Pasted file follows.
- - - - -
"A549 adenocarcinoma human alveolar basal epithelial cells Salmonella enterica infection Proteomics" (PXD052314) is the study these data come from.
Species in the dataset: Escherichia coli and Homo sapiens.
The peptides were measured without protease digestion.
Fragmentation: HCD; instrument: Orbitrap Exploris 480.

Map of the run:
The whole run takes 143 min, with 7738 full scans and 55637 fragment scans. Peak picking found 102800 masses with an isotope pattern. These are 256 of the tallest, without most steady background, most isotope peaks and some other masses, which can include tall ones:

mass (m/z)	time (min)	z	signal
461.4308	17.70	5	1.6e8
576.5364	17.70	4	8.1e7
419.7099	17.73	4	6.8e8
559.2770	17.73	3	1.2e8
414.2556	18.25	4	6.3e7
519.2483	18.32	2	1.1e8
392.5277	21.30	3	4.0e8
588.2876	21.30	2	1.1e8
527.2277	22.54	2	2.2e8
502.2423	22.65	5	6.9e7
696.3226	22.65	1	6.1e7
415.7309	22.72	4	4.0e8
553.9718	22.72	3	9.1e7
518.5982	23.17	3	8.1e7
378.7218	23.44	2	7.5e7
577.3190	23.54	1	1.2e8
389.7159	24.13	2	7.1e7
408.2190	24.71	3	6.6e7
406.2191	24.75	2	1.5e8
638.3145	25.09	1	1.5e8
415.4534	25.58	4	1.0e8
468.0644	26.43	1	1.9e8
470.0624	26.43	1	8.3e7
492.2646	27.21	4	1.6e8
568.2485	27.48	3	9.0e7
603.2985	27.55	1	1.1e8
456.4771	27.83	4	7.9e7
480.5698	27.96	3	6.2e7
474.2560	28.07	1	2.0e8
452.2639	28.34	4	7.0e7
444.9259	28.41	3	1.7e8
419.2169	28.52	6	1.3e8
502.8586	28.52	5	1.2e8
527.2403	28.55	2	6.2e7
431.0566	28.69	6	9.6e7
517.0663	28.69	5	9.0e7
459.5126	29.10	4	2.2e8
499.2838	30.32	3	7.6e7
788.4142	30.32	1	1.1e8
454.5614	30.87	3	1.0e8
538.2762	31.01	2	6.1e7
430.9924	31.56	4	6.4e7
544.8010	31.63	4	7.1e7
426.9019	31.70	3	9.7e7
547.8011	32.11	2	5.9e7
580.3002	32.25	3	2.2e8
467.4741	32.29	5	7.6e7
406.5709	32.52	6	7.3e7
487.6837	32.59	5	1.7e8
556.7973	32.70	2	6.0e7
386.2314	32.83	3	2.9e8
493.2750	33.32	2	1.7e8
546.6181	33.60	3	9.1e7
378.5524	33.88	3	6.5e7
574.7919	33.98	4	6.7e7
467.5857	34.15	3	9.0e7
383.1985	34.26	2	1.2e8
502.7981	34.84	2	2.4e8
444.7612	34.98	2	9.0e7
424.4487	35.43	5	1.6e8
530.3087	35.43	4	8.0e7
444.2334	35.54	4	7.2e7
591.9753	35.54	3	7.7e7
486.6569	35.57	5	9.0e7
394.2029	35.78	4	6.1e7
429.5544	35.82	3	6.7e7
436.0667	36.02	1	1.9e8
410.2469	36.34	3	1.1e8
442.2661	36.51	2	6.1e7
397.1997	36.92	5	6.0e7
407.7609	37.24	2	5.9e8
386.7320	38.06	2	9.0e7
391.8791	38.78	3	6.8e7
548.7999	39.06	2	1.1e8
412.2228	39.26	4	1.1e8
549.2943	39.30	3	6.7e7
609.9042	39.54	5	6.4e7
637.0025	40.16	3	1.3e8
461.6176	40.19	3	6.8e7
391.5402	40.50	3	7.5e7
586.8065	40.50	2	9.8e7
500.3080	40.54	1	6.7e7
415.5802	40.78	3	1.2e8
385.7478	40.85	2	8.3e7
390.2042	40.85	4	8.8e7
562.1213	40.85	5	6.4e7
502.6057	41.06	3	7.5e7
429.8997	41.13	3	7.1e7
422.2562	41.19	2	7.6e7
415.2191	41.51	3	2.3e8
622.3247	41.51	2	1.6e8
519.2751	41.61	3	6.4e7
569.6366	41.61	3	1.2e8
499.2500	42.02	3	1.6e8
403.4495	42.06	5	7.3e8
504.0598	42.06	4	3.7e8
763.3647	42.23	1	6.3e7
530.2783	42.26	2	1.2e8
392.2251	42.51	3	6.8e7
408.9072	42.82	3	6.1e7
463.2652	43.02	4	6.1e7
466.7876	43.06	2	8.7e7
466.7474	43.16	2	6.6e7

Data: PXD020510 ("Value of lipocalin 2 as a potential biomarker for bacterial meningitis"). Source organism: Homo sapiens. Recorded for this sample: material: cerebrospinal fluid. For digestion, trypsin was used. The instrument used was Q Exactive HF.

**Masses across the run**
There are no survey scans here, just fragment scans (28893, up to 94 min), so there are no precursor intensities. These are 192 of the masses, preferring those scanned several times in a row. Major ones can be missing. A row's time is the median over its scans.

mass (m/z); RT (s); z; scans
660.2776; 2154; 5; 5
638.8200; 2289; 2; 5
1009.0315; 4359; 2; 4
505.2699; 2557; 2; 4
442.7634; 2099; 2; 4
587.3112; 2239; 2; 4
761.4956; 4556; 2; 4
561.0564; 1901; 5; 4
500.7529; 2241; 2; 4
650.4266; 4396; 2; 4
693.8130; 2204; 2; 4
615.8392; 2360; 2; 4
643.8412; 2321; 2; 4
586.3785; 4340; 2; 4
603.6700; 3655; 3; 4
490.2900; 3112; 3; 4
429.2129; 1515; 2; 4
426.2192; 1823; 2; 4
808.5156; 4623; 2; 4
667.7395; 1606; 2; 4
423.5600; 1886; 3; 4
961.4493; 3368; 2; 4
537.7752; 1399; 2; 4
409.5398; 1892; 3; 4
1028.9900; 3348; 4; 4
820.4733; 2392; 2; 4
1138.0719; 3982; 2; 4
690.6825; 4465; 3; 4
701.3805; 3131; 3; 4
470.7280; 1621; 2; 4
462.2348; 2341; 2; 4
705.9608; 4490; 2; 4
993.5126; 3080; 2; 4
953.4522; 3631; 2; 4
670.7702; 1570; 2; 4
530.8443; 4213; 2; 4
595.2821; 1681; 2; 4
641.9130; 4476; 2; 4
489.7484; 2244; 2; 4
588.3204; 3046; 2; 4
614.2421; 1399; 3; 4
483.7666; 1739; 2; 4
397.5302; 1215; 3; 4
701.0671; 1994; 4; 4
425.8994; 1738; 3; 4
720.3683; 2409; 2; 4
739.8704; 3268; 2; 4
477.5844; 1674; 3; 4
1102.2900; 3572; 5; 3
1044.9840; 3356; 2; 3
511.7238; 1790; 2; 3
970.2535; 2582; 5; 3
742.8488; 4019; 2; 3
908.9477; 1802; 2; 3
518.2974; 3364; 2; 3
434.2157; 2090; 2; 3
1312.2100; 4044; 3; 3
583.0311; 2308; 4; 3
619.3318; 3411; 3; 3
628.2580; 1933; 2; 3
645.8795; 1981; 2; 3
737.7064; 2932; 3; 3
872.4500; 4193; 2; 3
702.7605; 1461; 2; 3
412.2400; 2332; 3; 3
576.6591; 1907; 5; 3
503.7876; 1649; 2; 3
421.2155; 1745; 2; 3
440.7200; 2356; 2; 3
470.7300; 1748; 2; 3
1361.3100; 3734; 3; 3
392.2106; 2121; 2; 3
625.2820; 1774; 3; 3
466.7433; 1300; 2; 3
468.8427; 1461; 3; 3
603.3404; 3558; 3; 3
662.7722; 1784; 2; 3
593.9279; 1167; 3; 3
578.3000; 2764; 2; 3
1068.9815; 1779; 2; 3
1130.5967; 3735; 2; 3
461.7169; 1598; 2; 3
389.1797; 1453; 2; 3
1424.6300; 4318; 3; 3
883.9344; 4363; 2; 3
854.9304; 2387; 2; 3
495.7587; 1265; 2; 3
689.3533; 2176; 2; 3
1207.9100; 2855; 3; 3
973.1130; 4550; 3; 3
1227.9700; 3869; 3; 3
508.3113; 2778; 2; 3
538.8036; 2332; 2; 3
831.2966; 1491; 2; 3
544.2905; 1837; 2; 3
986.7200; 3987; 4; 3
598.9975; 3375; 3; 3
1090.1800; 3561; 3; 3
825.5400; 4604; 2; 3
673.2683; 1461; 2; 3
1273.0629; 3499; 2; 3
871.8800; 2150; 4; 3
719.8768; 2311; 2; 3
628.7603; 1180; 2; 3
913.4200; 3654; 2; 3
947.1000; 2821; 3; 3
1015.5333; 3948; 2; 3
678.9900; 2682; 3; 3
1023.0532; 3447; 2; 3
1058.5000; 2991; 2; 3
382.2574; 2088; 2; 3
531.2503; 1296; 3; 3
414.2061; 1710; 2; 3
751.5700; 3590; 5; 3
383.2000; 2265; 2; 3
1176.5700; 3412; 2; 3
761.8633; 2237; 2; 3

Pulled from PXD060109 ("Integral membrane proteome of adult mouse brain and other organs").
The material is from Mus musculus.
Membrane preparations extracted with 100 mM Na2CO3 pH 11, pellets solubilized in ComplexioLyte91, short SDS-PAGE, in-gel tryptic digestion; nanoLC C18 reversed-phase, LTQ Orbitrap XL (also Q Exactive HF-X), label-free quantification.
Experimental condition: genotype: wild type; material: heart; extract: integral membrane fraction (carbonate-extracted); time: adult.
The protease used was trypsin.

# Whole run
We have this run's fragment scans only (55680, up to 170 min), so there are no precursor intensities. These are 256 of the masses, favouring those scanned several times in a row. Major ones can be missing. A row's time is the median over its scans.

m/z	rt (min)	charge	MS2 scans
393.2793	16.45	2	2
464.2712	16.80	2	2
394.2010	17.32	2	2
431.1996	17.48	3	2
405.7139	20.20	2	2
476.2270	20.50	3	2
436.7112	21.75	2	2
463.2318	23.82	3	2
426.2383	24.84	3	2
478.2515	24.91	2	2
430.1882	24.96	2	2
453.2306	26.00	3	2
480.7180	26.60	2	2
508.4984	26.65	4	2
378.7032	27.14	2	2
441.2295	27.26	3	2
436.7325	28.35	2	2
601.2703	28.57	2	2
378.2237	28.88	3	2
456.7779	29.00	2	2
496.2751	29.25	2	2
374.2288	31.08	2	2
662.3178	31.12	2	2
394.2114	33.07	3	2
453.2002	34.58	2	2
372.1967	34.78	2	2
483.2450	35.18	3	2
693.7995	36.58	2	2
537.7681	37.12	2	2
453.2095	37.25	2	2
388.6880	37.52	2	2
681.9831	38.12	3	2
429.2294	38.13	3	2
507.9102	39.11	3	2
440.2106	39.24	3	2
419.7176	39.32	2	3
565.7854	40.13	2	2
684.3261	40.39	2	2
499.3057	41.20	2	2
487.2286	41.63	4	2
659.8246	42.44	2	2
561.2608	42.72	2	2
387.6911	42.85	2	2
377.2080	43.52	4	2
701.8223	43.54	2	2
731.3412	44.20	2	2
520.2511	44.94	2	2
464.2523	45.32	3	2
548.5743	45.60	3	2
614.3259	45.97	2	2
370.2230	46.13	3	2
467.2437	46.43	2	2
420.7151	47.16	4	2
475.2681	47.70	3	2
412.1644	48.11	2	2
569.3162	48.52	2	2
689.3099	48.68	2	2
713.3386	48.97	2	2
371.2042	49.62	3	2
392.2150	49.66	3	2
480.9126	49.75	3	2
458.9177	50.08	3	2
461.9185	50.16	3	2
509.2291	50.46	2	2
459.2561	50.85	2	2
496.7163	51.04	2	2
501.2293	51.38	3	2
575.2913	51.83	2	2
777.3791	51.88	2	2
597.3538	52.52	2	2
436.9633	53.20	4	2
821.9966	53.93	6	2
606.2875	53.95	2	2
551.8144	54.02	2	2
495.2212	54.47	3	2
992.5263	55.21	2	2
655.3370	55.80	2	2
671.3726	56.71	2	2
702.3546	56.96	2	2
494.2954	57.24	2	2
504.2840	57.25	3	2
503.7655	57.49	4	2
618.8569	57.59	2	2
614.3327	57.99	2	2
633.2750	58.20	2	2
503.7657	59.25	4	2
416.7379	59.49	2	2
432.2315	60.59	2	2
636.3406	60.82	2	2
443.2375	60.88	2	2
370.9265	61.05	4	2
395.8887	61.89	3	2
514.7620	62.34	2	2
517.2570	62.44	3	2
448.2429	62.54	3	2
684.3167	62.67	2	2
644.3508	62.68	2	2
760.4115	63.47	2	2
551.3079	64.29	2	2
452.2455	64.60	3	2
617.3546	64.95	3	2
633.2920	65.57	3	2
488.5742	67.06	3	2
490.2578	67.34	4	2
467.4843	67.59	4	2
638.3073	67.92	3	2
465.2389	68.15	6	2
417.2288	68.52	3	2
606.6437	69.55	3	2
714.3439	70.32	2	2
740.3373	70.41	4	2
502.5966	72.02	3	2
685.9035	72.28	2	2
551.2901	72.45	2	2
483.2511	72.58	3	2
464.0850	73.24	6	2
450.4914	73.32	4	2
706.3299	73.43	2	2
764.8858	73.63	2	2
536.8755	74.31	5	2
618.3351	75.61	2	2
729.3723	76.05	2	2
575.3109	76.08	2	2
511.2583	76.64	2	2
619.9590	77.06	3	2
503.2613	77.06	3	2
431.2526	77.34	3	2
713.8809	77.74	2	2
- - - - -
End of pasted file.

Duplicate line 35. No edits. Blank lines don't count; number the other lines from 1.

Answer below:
480.5698	27.96	3	6.2e7